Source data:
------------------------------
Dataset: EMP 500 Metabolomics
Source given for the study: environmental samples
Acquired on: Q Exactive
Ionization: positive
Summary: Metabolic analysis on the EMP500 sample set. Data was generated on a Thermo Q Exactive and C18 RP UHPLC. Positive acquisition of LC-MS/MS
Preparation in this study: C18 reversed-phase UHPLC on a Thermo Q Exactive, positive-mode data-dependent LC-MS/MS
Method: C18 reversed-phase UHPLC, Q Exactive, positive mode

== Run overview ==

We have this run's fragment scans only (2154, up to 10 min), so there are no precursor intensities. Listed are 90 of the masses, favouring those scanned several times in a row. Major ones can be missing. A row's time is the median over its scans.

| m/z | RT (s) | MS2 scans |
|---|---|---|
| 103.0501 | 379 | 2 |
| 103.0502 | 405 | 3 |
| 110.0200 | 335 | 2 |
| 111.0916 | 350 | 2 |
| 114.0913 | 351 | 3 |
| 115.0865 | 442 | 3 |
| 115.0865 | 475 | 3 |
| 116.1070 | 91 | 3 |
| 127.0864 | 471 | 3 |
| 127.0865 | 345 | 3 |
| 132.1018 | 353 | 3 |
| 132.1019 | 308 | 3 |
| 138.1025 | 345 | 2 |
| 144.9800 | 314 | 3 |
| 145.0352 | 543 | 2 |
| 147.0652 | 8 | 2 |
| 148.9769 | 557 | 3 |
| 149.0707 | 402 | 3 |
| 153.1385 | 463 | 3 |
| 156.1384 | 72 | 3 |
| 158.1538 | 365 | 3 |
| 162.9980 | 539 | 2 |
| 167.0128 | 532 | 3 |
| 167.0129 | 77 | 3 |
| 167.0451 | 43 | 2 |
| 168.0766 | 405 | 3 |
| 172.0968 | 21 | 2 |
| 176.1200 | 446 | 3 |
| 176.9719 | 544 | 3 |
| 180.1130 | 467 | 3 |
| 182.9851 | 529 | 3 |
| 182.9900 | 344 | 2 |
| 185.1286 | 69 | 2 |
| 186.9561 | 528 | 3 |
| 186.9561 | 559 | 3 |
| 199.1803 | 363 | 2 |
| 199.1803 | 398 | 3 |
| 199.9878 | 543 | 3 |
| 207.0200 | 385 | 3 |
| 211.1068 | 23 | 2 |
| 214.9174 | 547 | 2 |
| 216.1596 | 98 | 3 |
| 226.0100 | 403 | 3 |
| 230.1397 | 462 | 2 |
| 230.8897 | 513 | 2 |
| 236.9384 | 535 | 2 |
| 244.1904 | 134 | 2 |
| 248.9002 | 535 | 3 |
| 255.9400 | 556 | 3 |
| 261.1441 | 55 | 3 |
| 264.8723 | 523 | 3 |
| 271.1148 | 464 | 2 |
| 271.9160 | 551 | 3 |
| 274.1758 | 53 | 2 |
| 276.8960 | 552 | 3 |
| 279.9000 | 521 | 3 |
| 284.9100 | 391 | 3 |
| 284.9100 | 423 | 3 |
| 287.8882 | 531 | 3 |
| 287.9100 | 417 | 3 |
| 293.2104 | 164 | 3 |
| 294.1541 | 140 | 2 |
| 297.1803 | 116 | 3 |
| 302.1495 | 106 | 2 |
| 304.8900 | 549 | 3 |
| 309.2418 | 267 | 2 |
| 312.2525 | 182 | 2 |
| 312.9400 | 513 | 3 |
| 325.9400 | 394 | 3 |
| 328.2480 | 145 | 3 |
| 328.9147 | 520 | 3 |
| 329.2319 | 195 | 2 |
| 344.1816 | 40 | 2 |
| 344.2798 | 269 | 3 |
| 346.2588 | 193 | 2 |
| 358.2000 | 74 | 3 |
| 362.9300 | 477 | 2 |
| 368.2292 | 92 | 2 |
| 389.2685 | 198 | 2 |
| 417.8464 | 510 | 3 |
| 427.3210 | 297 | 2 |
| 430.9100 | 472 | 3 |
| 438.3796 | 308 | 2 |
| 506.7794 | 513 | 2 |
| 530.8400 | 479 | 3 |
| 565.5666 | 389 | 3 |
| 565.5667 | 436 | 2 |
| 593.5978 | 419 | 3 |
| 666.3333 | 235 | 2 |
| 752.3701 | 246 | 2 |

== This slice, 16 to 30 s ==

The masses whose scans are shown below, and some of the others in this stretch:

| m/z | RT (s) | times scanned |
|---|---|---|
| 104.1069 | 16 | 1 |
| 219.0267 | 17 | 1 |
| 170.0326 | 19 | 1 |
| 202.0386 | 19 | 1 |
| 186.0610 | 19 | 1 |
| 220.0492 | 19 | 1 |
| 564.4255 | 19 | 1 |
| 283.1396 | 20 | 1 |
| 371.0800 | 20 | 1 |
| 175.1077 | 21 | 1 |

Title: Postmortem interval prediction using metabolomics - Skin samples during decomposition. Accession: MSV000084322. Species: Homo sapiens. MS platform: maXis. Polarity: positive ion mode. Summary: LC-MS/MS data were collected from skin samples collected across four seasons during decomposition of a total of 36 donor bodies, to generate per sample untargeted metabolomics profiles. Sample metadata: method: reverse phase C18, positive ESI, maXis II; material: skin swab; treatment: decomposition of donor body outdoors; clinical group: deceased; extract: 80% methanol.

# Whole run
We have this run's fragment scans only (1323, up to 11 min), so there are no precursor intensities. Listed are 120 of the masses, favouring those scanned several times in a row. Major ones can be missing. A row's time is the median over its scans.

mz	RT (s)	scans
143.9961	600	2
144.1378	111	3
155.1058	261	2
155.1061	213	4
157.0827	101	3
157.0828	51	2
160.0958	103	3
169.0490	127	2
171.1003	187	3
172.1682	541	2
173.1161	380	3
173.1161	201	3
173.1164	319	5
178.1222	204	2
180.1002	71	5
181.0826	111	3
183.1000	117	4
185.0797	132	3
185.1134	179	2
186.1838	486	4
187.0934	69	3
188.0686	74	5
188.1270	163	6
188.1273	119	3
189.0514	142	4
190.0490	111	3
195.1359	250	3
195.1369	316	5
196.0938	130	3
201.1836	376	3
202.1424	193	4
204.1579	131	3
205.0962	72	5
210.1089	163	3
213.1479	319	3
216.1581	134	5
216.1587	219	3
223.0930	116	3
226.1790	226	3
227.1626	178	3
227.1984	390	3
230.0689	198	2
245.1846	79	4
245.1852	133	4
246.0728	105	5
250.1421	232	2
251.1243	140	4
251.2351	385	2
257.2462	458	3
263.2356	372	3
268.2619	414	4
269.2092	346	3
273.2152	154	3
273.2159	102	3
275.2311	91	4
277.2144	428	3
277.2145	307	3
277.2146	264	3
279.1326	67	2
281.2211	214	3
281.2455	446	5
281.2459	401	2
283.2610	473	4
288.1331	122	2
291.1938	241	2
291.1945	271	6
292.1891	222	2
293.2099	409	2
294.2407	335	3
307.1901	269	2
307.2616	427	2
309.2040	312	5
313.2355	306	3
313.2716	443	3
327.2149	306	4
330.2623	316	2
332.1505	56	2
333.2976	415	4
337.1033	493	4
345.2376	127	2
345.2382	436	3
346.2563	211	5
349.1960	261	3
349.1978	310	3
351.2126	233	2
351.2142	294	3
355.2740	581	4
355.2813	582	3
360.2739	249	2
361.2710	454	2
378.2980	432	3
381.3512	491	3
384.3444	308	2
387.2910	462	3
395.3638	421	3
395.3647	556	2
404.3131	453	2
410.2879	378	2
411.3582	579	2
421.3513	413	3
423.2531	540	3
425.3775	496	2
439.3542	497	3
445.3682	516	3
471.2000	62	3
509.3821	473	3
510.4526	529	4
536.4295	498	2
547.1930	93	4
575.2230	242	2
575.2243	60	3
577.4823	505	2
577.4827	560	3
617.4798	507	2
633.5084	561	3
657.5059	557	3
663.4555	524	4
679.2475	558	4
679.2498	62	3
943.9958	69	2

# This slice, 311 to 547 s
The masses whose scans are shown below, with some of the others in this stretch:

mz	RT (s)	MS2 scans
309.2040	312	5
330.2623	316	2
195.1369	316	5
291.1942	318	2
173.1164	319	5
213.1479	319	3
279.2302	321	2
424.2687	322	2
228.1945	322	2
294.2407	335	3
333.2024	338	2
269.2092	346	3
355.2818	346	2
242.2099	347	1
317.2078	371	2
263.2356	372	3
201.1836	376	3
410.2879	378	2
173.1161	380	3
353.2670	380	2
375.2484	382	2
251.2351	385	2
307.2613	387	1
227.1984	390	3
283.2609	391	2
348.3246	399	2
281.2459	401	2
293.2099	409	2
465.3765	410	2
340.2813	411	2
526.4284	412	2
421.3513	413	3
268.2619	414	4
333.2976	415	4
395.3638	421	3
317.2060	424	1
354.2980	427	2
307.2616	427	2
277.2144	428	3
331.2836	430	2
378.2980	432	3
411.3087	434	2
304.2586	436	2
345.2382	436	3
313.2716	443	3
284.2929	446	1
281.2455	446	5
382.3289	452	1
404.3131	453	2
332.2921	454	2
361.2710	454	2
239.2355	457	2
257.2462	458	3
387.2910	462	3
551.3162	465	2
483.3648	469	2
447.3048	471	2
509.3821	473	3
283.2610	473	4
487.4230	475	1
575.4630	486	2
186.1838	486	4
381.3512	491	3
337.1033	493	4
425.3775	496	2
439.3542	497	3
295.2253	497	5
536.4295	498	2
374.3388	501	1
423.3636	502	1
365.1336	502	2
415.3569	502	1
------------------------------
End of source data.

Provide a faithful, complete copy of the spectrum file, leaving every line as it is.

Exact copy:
Dataset: EMP 500 Metabolomics
Source given for the study: environmental samples
Acquired on: Q Exactive
Ionization: positive
Summary: Metabolic analysis on the EMP500 sample set. Data was generated on a Thermo Q Exactive and C18 RP UHPLC. Positive acquisition of LC-MS/MS
Preparation in this study: C18 reversed-phase UHPLC on a Thermo Q Exactive, positive-mode data-dependent LC-MS/MS
Method: C18 reversed-phase UHPLC, Q Exactive, positive mode

== Run overview ==

We have this run's fragment scans only (2154, up to 10 min), so there are no precursor intensities. Listed are 90 of the masses, favouring those scanned several times in a row. Major ones can be missing. A row's time is the median over its scans.

| m/z | RT (s) | MS2 scans |
|---|---|---|
| 103.0501 | 379 | 2 |
| 103.0502 | 405 | 3 |
| 110.0200 | 335 | 2 |
| 111.0916 | 350 | 2 |
| 114.0913 | 351 | 3 |
| 115.0865 | 442 | 3 |
| 115.0865 | 475 | 3 |
| 116.1070 | 91 | 3 |
| 127.0864 | 471 | 3 |
| 127.0865 | 345 | 3 |
| 132.1018 | 353 | 3 |
| 132.1019 | 308 | 3 |
| 138.1025 | 345 | 2 |
| 144.9800 | 314 | 3 |
| 145.0352 | 543 | 2 |
| 147.0652 | 8 | 2 |
| 148.9769 | 557 | 3 |
| 149.0707 | 402 | 3 |
| 153.1385 | 463 | 3 |
| 156.1384 | 72 | 3 |
| 158.1538 | 365 | 3 |
| 162.9980 | 539 | 2 |
| 167.0128 | 532 | 3 |
| 167.0129 | 77 | 3 |
| 167.0451 | 43 | 2 |
| 168.0766 | 405 | 3 |
| 172.0968 | 21 | 2 |
| 176.1200 | 446 | 3 |
| 176.9719 | 544 | 3 |
| 180.1130 | 467 | 3 |
| 182.9851 | 529 | 3 |
| 182.9900 | 344 | 2 |
| 185.1286 | 69 | 2 |
| 186.9561 | 528 | 3 |
| 186.9561 | 559 | 3 |
| 199.1803 | 363 | 2 |
| 199.1803 | 398 | 3 |
| 199.9878 | 543 | 3 |
| 207.0200 | 385 | 3 |
| 211.1068 | 23 | 2 |
| 214.9174 | 547 | 2 |
| 216.1596 | 98 | 3 |
| 226.0100 | 403 | 3 |
| 230.1397 | 462 | 2 |
| 230.8897 | 513 | 2 |
| 236.9384 | 535 | 2 |
| 244.1904 | 134 | 2 |
| 248.9002 | 535 | 3 |
| 255.9400 | 556 | 3 |
| 261.1441 | 55 | 3 |
| 264.8723 | 523 | 3 |
| 271.1148 | 464 | 2 |
| 271.9160 | 551 | 3 |
| 274.1758 | 53 | 2 |
| 276.8960 | 552 | 3 |
| 279.9000 | 521 | 3 |
| 284.9100 | 391 | 3 |
| 284.9100 | 423 | 3 |
| 287.8882 | 531 | 3 |
| 287.9100 | 417 | 3 |
| 293.2104 | 164 | 3 |
| 294.1541 | 140 | 2 |
| 297.1803 | 116 | 3 |
| 302.1495 | 106 | 2 |
| 304.8900 | 549 | 3 |
| 309.2418 | 267 | 2 |
| 312.2525 | 182 | 2 |
| 312.9400 | 513 | 3 |
| 325.9400 | 394 | 3 |
| 328.2480 | 145 | 3 |
| 328.9147 | 520 | 3 |
| 329.2319 | 195 | 2 |
| 344.1816 | 40 | 2 |
| 344.2798 | 269 | 3 |
| 346.2588 | 193 | 2 |
| 358.2000 | 74 | 3 |
| 362.9300 | 477 | 2 |
| 368.2292 | 92 | 2 |
| 389.2685 | 198 | 2 |
| 417.8464 | 510 | 3 |
| 427.3210 | 297 | 2 |
| 430.9100 | 472 | 3 |
| 438.3796 | 308 | 2 |
| 506.7794 | 513 | 2 |
| 530.8400 | 479 | 3 |
| 565.5666 | 389 | 3 |
| 565.5667 | 436 | 2 |
| 593.5978 | 419 | 3 |
| 666.3333 | 235 | 2 |
| 752.3701 | 246 | 2 |

== This slice, 16 to 30 s ==

The masses whose scans are shown below, and some of the others in this stretch:

| m/z | RT (s) | times scanned |
|---|---|---|
| 104.1069 | 16 | 1 |
| 219.0267 | 17 | 1 |
| 170.0326 | 19 | 1 |
| 202.0386 | 19 | 1 |
| 186.0610 | 19 | 1 |
| 220.0492 | 19 | 1 |
| 564.4255 | 19 | 1 |
| 283.1396 | 20 | 1 |
| 371.0800 | 20 | 1 |
| 175.1077 | 21 | 1 |

Title: Postmortem interval prediction using metabolomics - Skin samples during decomposition. Accession: MSV000084322. Species: Homo sapiens. MS platform: maXis. Polarity: positive ion mode. Summary: LC-MS/MS data were collected from skin samples collected across four seasons during decomposition of a total of 36 donor bodies, to generate per sample untargeted metabolomics profiles. Sample metadata: method: reverse phase C18, positive ESI, maXis II; material: skin swab; treatment: decomposition of donor body outdoors; clinical group: deceased; extract: 80% methanol.

# Whole run
We have this run's fragment scans only (1323, up to 11 min), so there are no precursor intensities. Listed are 120 of the masses, favouring those scanned several times in a row. Major ones can be missing. A row's time is the median over its scans.

mz	RT (s)	scans
143.9961	600	2
144.1378	111	3
155.1058	261	2
155.1061	213	4
157.0827	101	3
157.0828	51	2
160.0958	103	3
169.0490	127	2
171.1003	187	3
172.1682	541	2
173.1161	380	3
173.1161	201	3
173.1164	319	5
178.1222	204	2
180.1002	71	5
181.0826	111	3
183.1000	117	4
185.0797	132	3
185.1134	179	2
186.1838	486	4
187.0934	69	3
188.0686	74	5
188.1270	163	6
188.1273	119	3
189.0514	142	4
190.0490	111	3
195.1359	250	3
195.1369	316	5
196.0938	130	3
201.1836	376	3
202.1424	193	4
204.1579	131	3
205.0962	72	5
210.1089	163	3
213.1479	319	3
216.1581	134	5
216.1587	219	3
223.0930	116	3
226.1790	226	3
227.1626	178	3
227.1984	390	3
230.0689	198	2
245.1846	79	4
245.1852	133	4
246.0728	105	5
250.1421	232	2
251.1243	140	4
251.2351	385	2
257.2462	458	3
263.2356	372	3
268.2619	414	4
269.2092	346	3
273.2152	154	3
273.2159	102	3
275.2311	91	4
277.2144	428	3
277.2145	307	3
277.2146	264	3
279.1326	67	2
281.2211	214	3
281.2455	446	5
281.2459	401	2
283.2610	473	4
288.1331	122	2
291.1938	241	2
291.1945	271	6
292.1891	222	2
293.2099	409	2
294.2407	335	3
307.1901	269	2
307.2616	427	2
309.2040	312	5
313.2355	306	3
313.2716	443	3
327.2149	306	4
330.2623	316	2
332.1505	56	2
333.2976	415	4
337.1033	493	4
345.2376	127	2
345.2382	436	3
346.2563	211	5
349.1960	261	3
349.1978	310	3
351.2126	233	2
351.2142	294	3
355.2740	581	4
355.2813	582	3
360.2739	249	2
361.2710	454	2
378.2980	432	3
381.3512	491	3
384.3444	308	2
387.2910	462	3
395.3638	421	3
395.3647	556	2
404.3131	453	2
410.2879	378	2
411.3582	579	2
421.3513	413	3
423.2531	540	3
425.3775	496	2
439.3542	497	3
445.3682	516	3
471.2000	62	3
509.3821	473	3
510.4526	529	4
536.4295	498	2
547.1930	93	4
575.2230	242	2
575.2243	60	3
577.4823	505	2
577.4827	560	3
617.4798	507	2
633.5084	561	3
657.5059	557	3
663.4555	524	4
679.2475	558	4
679.2498	62	3
943.9958	69	2

# This slice, 311 to 547 s
The masses whose scans are shown below, with some of the others in this stretch:

mz	RT (s)	MS2 scans
309.2040	312	5
330.2623	316	2
195.1369	316	5
291.1942	318	2
173.1164	319	5
213.1479	319	3
279.2302	321	2
424.2687	322	2
228.1945	322	2
294.2407	335	3
333.2024	338	2
269.2092	346	3
355.2818	346	2
242.2099	347	1
317.2078	371	2
263.2356	372	3
201.1836	376	3
410.2879	378	2
173.1161	380	3
353.2670	380	2
375.2484	382	2
251.2351	385	2
307.2613	387	1
227.1984	390	3
283.2609	391	2
348.3246	399	2
281.2459	401	2
293.2099	409	2
465.3765	410	2
340.2813	411	2
526.4284	412	2
421.3513	413	3
268.2619	414	4
333.2976	415	4
395.3638	421	3
317.2060	424	1
354.2980	427	2
307.2616	427	2
277.2144	428	3
331.2836	430	2
378.2980	432	3
411.3087	434	2
304.2586	436	2
345.2382	436	3
313.2716	443	3
284.2929	446	1
281.2455	446	5
382.3289	452	1
404.3131	453	2
332.2921	454	2
361.2710	454	2
239.2355	457	2
257.2462	458	3
387.2910	462	3
551.3162	465	2
483.3648	469	2
447.3048	471	2
509.3821	473	3
283.2610	473	4
487.4230	475	1
575.4630	486	2
186.1838	486	4
381.3512	491	3
337.1033	493	4
425.3775	496	2
439.3542	497	3
295.2253	497	5
536.4295	498	2
374.3388	501	1
423.3636	502	1
365.1336	502	2
415.3569	502	1